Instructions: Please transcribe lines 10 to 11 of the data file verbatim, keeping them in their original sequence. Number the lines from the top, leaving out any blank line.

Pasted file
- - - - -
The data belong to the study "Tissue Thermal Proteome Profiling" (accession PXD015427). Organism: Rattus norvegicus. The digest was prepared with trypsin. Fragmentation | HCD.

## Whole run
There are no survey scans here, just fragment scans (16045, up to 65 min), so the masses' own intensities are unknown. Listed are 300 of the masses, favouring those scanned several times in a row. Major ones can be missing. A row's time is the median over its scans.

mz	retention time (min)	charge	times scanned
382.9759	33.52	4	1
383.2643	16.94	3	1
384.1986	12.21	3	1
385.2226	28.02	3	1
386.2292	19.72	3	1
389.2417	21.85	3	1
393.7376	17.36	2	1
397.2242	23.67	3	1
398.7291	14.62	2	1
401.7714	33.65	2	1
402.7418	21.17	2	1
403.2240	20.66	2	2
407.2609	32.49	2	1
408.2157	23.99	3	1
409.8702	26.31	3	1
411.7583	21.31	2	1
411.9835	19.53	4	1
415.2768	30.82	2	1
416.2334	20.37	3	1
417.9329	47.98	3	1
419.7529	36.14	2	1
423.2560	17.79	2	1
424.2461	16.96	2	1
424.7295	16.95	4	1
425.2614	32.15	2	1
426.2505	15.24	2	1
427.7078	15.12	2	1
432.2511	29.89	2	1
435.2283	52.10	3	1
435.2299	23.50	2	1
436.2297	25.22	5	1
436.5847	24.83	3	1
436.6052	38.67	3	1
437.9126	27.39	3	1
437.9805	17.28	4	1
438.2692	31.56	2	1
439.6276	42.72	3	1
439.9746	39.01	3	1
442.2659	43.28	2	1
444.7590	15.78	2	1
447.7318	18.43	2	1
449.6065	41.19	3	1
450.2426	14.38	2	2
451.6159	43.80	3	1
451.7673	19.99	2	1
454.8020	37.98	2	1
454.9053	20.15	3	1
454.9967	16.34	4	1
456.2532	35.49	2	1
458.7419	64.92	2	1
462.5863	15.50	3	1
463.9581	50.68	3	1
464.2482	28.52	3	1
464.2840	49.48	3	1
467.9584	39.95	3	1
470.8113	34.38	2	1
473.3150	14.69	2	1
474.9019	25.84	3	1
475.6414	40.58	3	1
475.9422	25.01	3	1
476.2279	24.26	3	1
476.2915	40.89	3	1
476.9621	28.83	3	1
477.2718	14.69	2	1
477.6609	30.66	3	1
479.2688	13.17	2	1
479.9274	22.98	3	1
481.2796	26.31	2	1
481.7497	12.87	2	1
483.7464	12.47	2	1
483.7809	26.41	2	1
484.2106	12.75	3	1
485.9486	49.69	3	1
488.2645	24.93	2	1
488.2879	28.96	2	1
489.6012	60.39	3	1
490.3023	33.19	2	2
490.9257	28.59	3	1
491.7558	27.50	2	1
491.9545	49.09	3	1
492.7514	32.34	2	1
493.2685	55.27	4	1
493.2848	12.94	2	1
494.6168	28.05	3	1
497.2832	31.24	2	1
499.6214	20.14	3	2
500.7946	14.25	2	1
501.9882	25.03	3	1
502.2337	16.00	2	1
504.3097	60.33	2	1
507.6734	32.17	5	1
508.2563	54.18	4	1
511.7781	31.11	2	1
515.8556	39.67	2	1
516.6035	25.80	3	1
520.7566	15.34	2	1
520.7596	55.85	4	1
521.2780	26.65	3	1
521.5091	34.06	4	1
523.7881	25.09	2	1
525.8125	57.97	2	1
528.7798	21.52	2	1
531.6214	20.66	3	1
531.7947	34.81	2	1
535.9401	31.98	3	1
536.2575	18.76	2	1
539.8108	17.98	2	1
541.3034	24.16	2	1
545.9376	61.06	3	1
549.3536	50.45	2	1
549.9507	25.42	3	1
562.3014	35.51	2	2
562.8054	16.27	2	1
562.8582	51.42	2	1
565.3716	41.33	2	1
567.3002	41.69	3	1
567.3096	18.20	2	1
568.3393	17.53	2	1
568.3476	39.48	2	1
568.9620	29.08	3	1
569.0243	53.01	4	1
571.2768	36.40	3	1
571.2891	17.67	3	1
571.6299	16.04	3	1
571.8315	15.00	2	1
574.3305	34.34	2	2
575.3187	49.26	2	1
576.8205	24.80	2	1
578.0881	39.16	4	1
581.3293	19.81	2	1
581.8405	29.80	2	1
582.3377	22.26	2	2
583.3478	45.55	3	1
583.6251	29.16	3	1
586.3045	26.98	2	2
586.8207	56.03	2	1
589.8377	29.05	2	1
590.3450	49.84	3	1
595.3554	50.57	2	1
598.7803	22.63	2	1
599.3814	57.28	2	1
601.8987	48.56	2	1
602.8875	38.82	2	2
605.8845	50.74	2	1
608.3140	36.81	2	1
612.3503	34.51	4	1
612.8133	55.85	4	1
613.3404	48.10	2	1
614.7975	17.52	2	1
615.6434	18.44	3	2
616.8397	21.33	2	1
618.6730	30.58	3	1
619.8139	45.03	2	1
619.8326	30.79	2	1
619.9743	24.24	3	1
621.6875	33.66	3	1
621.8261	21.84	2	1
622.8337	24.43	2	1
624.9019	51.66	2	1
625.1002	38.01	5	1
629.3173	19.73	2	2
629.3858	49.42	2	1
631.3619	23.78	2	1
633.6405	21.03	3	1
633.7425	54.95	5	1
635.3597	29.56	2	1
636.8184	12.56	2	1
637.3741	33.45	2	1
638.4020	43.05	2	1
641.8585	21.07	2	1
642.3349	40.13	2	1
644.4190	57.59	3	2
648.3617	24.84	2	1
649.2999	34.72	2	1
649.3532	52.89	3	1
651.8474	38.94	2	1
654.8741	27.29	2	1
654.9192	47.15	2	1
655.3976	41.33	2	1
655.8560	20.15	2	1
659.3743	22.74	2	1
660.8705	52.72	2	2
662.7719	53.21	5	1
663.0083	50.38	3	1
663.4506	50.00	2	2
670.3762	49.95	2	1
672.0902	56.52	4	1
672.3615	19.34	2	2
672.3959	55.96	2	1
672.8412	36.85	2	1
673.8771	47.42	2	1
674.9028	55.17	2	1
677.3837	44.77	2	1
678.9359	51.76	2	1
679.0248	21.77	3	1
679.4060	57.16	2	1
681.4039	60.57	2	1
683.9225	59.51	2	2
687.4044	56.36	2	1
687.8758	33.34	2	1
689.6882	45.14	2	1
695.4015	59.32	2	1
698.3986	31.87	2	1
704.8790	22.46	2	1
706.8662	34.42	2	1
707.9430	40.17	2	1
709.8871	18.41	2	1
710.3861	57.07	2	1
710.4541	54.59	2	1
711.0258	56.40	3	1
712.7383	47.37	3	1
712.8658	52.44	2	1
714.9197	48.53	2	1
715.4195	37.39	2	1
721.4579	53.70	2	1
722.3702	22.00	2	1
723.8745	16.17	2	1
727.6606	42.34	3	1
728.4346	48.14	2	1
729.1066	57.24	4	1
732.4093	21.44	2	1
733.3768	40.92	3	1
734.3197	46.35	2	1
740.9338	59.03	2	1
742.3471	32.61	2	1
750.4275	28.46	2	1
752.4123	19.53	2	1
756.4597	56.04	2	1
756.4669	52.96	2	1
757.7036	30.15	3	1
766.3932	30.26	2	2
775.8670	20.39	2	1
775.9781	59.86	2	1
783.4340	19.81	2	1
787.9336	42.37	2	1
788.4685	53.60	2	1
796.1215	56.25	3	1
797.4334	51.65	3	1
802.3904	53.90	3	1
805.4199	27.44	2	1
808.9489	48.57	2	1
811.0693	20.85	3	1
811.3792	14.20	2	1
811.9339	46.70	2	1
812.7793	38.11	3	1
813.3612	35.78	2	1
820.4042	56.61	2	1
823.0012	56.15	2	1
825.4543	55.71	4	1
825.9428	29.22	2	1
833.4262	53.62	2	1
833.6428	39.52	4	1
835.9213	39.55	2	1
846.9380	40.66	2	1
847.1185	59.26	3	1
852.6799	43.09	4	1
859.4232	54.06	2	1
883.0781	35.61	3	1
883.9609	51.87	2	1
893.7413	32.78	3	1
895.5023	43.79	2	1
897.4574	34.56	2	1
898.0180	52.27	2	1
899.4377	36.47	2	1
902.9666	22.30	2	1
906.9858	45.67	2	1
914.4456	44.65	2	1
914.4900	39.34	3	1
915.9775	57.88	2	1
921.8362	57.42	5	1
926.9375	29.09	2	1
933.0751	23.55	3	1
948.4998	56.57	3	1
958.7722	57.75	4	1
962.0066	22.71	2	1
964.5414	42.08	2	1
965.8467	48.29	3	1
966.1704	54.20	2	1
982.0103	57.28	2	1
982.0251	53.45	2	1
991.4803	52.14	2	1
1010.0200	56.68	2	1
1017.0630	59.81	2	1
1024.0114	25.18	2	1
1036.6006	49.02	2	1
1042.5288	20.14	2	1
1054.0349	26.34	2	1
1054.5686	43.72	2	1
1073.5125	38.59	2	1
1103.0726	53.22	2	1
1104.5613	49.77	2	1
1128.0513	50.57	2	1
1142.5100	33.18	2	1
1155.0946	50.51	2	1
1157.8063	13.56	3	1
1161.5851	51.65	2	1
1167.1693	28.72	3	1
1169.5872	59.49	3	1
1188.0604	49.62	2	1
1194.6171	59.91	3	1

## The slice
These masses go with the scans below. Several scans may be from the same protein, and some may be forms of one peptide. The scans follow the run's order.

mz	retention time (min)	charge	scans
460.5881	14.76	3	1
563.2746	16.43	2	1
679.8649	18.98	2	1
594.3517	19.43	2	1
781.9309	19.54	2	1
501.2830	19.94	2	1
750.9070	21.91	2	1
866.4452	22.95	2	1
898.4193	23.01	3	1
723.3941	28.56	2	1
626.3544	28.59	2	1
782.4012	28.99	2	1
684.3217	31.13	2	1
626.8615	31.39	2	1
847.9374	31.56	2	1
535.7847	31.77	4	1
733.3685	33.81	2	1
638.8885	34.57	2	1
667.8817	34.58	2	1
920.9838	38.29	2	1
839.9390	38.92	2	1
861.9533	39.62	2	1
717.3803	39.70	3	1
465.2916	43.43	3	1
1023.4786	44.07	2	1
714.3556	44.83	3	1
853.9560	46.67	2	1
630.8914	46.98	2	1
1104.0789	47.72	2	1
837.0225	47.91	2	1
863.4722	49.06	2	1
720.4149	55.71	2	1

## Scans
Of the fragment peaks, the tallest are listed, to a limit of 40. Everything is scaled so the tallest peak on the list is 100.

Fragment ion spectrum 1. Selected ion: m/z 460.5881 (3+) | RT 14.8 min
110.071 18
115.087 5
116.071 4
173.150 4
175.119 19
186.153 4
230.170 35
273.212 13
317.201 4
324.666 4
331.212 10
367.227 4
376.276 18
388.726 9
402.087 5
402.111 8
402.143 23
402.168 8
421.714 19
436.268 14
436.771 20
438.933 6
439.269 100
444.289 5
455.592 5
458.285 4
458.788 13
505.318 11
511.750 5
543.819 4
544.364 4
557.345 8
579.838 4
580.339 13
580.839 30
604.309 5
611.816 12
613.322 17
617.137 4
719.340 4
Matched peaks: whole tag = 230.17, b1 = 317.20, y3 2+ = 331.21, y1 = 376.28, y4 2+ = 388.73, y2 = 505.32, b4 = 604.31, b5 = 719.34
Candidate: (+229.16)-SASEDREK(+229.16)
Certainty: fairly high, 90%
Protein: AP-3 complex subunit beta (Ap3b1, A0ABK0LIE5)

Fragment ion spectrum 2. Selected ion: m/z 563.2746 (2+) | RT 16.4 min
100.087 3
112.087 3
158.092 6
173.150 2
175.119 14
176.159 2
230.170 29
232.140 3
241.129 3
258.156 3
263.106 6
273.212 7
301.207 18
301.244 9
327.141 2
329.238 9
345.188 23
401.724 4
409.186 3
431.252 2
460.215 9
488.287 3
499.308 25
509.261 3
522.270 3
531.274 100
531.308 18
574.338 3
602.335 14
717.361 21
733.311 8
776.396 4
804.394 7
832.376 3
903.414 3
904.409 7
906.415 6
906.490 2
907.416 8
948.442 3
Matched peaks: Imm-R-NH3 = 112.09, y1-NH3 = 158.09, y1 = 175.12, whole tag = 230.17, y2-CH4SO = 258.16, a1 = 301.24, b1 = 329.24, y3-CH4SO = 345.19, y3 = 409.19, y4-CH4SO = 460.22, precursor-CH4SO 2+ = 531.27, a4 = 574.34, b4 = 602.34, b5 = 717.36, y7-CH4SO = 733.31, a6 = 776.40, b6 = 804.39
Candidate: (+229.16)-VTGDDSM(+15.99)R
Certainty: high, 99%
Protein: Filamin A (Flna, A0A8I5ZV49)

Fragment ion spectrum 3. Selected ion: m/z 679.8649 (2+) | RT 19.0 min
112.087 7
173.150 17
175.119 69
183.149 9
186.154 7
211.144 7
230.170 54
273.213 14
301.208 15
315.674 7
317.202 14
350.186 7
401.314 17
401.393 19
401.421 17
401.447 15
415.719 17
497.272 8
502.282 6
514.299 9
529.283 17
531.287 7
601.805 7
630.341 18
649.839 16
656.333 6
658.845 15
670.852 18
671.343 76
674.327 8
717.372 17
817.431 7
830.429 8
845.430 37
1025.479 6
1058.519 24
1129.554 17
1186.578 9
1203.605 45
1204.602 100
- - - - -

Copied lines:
389.2417	21.85	3	1
393.7376	17.36	2	1